Another key priority was to negotiate with the Civil Aviation Authority (CAA) about Flybe’s operating licence and air operator certification, as should it lose these, Flybe would be unable to access the assets and vital permissions it required to function, including UK and EU airport slots. Finally, the EY-Parthenon team had to contact all of Flybe’s aircraft lessors, that is the companies from whom they leased their aircraft and engines. Once these immediate concerns were addressed, though, with Flybe’s status stabilised, the EY-Parthenon team could start planning a sale out of administration.

Sale process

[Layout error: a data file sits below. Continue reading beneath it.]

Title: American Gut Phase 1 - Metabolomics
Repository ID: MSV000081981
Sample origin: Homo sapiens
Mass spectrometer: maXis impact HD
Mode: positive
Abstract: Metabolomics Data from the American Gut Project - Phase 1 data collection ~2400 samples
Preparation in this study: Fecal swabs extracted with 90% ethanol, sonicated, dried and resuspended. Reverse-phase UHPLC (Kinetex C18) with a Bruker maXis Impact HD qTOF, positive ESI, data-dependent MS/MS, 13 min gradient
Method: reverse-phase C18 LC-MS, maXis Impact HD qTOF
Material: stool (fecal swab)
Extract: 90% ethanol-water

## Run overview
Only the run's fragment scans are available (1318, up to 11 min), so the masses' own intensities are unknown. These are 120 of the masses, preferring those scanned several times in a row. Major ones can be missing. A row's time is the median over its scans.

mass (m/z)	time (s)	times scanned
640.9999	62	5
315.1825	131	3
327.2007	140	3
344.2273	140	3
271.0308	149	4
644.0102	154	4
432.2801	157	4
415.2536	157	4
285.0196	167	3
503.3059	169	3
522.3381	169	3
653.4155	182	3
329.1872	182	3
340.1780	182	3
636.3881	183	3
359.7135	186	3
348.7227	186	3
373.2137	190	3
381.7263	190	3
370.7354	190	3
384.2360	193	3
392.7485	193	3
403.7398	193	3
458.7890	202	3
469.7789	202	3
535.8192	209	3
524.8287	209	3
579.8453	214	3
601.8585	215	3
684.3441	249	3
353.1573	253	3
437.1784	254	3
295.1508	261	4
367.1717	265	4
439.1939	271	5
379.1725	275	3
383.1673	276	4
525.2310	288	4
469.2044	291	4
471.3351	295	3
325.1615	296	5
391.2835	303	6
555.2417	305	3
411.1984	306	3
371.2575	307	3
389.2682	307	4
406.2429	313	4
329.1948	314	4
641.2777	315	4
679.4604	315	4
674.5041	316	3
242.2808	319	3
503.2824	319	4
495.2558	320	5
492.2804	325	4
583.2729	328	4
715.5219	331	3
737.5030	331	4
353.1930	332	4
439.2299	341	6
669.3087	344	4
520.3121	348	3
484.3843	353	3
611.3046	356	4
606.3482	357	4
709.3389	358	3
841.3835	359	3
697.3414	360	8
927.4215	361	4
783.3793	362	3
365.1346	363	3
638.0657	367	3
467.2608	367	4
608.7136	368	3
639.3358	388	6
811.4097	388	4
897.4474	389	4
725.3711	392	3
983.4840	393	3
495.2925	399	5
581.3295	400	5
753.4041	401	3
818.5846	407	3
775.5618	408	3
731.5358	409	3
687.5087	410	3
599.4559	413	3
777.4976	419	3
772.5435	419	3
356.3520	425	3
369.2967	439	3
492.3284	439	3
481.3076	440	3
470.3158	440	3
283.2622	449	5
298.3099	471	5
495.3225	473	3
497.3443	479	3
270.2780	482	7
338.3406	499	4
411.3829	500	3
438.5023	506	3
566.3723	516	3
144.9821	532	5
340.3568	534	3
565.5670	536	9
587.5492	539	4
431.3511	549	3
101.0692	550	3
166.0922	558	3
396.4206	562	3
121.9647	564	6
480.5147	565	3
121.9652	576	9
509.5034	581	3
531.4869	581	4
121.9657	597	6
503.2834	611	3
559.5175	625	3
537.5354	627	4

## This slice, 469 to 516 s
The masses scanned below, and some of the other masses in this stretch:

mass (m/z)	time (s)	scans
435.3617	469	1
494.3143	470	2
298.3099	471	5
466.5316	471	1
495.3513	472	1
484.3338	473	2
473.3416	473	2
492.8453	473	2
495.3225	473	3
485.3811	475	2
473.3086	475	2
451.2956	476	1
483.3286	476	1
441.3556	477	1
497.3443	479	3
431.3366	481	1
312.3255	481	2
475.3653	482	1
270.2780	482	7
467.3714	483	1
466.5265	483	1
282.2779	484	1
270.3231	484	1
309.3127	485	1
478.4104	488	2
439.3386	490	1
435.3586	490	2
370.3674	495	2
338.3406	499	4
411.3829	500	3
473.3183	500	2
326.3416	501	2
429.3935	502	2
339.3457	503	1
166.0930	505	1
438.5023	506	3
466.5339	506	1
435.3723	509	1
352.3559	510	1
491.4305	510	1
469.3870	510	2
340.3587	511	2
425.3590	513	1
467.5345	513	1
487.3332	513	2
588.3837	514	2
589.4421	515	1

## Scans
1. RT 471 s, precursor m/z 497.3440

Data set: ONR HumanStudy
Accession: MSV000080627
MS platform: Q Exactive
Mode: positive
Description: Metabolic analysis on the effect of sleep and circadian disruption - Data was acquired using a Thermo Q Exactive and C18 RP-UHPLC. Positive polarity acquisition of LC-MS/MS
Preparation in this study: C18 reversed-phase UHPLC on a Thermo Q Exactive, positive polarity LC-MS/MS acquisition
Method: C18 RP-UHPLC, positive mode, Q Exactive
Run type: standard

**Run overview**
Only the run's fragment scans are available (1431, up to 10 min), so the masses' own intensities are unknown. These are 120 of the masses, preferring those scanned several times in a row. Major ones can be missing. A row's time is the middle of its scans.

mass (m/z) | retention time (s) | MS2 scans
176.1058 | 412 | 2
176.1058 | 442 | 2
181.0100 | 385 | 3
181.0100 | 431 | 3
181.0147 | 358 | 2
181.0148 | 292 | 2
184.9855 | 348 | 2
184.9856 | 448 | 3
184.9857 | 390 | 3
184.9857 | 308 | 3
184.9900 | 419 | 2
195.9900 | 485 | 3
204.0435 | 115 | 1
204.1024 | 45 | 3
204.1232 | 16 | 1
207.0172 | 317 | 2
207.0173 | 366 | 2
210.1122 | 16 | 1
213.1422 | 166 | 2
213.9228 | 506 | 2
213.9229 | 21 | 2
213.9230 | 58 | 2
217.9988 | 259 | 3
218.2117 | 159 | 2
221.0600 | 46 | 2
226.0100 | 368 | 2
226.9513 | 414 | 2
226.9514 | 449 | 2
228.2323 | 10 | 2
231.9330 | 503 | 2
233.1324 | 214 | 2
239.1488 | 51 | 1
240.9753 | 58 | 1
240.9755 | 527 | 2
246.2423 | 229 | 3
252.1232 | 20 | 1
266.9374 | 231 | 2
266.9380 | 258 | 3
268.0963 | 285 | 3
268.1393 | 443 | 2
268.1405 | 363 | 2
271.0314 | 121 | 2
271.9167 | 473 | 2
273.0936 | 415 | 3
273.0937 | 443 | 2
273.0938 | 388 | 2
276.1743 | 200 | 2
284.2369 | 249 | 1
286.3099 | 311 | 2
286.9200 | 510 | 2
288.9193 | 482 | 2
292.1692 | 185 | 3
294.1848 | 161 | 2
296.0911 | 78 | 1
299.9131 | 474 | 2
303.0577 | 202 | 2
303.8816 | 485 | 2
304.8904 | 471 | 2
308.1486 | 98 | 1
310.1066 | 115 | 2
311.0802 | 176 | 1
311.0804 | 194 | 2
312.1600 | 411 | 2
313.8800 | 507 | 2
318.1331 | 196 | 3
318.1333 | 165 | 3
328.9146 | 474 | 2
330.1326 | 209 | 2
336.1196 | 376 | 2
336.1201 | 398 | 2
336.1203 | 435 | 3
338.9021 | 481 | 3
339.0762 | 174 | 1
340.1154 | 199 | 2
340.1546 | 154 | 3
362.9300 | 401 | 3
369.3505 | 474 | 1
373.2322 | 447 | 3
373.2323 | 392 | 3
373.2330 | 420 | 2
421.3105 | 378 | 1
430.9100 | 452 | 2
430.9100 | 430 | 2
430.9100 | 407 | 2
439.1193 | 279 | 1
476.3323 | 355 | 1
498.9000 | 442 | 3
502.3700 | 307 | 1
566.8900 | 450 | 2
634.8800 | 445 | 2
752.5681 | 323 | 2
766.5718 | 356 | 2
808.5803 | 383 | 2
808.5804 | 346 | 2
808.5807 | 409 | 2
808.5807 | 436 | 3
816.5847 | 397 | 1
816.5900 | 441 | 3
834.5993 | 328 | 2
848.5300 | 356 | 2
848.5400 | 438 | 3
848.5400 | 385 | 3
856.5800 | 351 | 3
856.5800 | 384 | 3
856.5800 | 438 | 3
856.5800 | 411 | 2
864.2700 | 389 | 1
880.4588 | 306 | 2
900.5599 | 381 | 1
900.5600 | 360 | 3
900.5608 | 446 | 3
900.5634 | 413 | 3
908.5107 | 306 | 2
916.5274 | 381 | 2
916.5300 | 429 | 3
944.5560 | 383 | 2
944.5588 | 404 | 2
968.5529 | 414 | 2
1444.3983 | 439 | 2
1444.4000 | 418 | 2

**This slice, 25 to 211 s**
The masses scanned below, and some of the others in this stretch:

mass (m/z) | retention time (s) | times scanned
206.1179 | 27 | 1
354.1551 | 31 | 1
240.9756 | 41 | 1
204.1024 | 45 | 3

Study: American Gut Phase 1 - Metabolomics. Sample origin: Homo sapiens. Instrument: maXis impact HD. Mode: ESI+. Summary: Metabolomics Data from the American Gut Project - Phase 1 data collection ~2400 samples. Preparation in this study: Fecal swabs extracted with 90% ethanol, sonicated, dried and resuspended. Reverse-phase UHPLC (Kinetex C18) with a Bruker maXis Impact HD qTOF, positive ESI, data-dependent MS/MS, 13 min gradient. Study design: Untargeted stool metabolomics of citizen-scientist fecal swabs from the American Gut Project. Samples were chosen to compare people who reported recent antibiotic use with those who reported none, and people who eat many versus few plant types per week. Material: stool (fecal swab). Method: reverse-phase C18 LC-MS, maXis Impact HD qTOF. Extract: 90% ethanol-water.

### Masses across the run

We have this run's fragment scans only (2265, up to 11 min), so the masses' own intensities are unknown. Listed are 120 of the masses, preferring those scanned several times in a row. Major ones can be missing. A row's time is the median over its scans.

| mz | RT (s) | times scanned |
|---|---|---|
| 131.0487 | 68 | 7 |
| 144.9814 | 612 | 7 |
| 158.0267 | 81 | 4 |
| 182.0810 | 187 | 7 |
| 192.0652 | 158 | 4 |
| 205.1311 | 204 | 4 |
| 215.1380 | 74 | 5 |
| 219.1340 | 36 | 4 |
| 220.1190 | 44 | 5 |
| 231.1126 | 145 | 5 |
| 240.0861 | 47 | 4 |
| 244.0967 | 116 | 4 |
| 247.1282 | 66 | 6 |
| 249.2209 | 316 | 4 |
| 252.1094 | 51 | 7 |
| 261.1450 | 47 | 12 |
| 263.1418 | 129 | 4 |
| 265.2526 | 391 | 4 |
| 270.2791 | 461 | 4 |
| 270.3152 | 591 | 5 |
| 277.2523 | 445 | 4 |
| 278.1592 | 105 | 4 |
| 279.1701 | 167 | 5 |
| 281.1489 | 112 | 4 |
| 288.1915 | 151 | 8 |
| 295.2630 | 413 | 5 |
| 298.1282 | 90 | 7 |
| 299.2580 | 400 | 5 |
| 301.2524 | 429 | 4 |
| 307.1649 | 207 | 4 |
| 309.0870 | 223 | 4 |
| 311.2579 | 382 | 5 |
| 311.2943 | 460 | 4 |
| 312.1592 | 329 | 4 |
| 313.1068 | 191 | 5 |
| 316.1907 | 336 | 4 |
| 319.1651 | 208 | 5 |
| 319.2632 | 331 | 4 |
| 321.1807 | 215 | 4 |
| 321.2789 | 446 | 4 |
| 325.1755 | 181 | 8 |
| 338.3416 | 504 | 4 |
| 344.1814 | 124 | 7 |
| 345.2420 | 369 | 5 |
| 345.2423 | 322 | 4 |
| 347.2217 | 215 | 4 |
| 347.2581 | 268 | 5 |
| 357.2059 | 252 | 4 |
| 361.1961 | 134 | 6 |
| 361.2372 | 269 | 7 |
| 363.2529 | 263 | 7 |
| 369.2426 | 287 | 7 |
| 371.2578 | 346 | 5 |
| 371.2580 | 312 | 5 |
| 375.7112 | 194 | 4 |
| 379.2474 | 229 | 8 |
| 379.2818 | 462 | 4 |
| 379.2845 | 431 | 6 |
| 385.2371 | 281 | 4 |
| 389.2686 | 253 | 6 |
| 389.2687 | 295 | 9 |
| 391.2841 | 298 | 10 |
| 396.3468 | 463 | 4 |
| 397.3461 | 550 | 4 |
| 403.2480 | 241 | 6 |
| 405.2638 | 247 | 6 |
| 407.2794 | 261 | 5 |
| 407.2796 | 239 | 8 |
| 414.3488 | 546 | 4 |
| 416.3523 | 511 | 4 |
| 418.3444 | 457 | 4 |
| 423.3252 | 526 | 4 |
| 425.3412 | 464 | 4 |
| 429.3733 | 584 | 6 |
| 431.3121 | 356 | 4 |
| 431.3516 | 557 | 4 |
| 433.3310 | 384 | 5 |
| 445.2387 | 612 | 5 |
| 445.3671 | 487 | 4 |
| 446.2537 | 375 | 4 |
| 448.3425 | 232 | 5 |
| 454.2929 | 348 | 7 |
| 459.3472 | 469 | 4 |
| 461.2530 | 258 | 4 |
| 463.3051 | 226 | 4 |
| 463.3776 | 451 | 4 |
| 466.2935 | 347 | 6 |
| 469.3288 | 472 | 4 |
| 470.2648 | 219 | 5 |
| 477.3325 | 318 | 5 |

“Within 48 hours of starting, we had contacted over 70 airlines across the globe,” Mike Parr recalled on the EY-Parthenon website. “That got us sufficient interest to keep the airline alive in a challenging market, where consumers were adapting to staying at home and not flying.”

The acquisition process attracted nine credible expressions of interest, ultimately leading to the successful sale of Flybe to a investors who formed a new company, called Flybe. After the initial downfall of Flybe had led to some 2,000 job losses, this provided the possibility for growth, new jobs and the chance for Flybe Ltd to be a valuable economic contributor to regional communities across the UK and EU.